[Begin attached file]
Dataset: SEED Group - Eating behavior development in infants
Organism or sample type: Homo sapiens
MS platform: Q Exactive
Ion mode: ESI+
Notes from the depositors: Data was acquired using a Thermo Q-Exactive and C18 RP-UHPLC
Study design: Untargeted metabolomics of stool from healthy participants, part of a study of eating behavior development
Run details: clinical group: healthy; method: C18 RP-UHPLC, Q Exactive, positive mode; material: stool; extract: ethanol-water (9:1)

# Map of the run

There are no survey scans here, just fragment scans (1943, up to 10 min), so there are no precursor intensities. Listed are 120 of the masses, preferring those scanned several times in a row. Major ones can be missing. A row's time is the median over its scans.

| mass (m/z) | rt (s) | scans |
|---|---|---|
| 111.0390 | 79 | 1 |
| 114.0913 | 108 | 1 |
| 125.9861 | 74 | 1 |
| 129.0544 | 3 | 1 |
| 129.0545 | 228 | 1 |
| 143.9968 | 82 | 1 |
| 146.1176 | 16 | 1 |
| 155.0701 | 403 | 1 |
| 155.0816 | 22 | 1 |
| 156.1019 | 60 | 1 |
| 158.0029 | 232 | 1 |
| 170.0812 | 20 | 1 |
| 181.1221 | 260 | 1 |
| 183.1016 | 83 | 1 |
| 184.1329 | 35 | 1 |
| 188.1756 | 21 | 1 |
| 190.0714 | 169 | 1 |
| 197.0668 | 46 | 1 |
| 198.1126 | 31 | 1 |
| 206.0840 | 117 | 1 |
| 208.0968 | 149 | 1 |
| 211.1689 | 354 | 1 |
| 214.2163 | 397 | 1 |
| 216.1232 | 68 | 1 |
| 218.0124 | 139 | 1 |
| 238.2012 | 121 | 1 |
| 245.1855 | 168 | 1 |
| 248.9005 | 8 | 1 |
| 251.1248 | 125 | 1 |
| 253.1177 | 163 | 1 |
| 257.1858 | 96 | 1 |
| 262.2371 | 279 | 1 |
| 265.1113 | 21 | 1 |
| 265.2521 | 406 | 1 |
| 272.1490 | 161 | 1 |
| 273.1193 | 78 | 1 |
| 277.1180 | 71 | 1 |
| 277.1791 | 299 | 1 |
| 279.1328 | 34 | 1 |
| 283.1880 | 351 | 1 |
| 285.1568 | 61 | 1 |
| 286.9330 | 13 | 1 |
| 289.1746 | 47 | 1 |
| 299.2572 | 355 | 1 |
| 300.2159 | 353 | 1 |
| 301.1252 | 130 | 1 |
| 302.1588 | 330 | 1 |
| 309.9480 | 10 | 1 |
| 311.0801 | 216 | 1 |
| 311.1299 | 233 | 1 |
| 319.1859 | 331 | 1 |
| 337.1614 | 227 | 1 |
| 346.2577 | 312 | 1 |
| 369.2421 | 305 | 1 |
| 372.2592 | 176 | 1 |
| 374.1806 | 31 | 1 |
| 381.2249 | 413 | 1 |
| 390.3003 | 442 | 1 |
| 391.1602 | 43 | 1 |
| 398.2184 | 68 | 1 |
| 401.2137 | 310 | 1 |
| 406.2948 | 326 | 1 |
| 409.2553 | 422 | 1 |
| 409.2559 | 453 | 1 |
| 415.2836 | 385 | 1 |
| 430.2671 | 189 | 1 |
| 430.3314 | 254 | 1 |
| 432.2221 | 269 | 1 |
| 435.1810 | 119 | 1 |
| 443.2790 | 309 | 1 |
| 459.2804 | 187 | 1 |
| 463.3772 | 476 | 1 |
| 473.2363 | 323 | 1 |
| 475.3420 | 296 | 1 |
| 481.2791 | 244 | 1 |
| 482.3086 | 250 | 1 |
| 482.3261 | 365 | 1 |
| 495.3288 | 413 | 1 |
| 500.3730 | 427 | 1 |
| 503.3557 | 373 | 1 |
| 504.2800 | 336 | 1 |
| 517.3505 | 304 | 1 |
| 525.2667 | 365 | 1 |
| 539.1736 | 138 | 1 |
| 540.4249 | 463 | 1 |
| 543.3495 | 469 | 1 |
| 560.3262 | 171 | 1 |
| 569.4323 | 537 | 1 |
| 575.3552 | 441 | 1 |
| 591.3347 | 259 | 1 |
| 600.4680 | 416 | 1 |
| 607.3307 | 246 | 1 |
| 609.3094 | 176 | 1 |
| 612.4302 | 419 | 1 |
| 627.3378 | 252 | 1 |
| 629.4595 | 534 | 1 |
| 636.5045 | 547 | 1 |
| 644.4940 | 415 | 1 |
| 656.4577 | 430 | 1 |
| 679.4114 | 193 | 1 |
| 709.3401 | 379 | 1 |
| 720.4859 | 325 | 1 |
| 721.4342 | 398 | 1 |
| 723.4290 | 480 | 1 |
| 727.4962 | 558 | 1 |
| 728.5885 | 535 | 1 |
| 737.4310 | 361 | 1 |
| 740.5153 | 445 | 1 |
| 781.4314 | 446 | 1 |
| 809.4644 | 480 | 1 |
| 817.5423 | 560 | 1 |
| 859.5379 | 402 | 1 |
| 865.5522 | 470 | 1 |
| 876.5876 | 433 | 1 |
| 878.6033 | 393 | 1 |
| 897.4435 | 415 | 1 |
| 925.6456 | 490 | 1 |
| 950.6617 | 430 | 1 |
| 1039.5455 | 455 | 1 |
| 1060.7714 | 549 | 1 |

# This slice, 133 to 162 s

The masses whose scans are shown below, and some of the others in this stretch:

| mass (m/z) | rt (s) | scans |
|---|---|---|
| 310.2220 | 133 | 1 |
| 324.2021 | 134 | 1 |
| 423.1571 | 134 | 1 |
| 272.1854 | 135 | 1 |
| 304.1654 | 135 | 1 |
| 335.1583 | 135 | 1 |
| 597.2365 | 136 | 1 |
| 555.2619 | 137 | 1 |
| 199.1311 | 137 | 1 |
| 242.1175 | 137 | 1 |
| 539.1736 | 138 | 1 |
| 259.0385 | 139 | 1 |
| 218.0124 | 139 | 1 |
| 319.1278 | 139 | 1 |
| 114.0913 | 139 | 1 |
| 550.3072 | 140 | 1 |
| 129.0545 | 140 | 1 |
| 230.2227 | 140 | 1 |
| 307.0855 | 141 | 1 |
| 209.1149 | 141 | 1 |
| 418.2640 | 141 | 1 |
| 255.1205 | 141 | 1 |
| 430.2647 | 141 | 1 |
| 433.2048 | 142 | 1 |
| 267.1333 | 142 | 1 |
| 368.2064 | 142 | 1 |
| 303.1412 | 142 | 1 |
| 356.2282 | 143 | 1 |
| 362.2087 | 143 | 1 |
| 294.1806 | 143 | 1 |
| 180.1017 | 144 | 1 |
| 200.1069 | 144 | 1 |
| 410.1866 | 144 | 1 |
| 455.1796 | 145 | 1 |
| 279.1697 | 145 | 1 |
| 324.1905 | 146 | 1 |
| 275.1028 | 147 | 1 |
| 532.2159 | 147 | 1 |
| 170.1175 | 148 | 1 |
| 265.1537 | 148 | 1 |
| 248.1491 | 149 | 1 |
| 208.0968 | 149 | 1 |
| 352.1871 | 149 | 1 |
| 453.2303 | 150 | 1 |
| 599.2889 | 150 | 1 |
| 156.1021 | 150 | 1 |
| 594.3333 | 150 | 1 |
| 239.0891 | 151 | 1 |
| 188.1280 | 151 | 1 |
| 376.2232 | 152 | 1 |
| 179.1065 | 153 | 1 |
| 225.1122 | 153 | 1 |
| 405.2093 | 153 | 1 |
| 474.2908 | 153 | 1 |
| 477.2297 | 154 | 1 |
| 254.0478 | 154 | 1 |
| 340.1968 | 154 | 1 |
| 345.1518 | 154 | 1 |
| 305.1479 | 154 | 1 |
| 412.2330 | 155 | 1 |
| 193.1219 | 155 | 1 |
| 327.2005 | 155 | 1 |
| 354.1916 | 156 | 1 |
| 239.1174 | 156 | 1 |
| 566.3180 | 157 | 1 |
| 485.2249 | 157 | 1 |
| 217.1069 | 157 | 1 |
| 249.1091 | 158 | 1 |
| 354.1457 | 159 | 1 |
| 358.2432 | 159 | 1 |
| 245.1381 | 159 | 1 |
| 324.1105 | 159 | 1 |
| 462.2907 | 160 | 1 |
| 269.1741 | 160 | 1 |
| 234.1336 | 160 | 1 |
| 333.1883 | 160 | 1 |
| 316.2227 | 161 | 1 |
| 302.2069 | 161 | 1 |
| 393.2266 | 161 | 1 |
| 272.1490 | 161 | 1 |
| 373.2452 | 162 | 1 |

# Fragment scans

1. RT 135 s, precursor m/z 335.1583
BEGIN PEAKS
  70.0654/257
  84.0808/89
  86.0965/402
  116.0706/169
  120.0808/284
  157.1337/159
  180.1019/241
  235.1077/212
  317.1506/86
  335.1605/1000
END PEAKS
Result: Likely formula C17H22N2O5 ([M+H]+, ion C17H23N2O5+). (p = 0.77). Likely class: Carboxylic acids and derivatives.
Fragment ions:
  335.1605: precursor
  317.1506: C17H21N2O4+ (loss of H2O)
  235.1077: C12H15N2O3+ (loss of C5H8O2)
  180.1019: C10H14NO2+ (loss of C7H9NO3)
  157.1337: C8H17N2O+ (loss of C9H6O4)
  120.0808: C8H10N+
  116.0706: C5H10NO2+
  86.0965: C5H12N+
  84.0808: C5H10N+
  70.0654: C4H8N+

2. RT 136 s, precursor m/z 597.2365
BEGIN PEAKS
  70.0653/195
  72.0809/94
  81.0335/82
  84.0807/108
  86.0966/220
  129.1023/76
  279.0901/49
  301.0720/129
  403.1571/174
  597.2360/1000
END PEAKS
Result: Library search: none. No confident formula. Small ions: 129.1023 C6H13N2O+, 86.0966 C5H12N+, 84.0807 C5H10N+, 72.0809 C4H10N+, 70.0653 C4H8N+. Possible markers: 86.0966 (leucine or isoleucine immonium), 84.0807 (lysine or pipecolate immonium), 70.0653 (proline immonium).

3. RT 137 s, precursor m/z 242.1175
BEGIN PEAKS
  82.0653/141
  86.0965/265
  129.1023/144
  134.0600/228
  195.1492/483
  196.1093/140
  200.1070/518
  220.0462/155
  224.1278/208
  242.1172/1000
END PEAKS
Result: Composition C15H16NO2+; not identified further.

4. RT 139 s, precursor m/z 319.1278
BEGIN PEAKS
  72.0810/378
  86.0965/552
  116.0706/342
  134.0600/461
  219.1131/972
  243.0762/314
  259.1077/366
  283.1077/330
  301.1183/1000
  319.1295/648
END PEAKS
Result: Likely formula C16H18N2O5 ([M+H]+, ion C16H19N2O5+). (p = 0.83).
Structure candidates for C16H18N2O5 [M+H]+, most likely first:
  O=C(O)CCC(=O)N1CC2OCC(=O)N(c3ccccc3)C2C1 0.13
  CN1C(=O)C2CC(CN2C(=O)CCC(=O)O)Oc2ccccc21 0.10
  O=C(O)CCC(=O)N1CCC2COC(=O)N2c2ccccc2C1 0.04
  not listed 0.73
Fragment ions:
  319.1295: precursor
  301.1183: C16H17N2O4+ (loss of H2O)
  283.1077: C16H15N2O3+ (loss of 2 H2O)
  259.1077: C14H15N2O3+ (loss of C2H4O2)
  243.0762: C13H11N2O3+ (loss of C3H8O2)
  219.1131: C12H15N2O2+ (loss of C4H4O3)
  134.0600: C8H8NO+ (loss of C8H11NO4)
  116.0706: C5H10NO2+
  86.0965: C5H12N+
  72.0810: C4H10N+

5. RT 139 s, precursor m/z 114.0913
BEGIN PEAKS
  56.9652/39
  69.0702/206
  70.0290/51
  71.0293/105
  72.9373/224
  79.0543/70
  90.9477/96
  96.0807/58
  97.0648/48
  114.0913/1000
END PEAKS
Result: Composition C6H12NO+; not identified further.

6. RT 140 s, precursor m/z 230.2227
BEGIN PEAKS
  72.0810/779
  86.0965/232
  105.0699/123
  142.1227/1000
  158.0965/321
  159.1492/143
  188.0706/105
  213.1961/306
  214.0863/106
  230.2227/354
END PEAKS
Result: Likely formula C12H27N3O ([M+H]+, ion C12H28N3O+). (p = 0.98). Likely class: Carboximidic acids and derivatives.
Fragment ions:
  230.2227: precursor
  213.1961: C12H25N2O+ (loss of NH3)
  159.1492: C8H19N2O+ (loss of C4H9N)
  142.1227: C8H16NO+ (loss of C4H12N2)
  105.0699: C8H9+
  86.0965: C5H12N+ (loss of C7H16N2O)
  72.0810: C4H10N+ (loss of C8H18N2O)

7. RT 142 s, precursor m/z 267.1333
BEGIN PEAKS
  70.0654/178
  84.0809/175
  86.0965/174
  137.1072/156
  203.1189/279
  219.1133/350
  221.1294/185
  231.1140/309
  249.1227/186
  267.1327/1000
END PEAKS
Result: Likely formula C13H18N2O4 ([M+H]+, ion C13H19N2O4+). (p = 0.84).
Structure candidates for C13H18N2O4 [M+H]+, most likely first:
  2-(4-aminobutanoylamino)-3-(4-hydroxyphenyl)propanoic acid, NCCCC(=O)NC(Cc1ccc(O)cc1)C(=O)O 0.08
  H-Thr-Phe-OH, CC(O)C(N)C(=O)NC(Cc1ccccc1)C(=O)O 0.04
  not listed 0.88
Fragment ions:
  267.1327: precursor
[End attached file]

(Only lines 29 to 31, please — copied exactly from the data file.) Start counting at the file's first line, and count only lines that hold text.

| 197.0668 | 46 | 1 |
| 198.1126 | 31 | 1 |
| 206.0840 | 117 | 1 |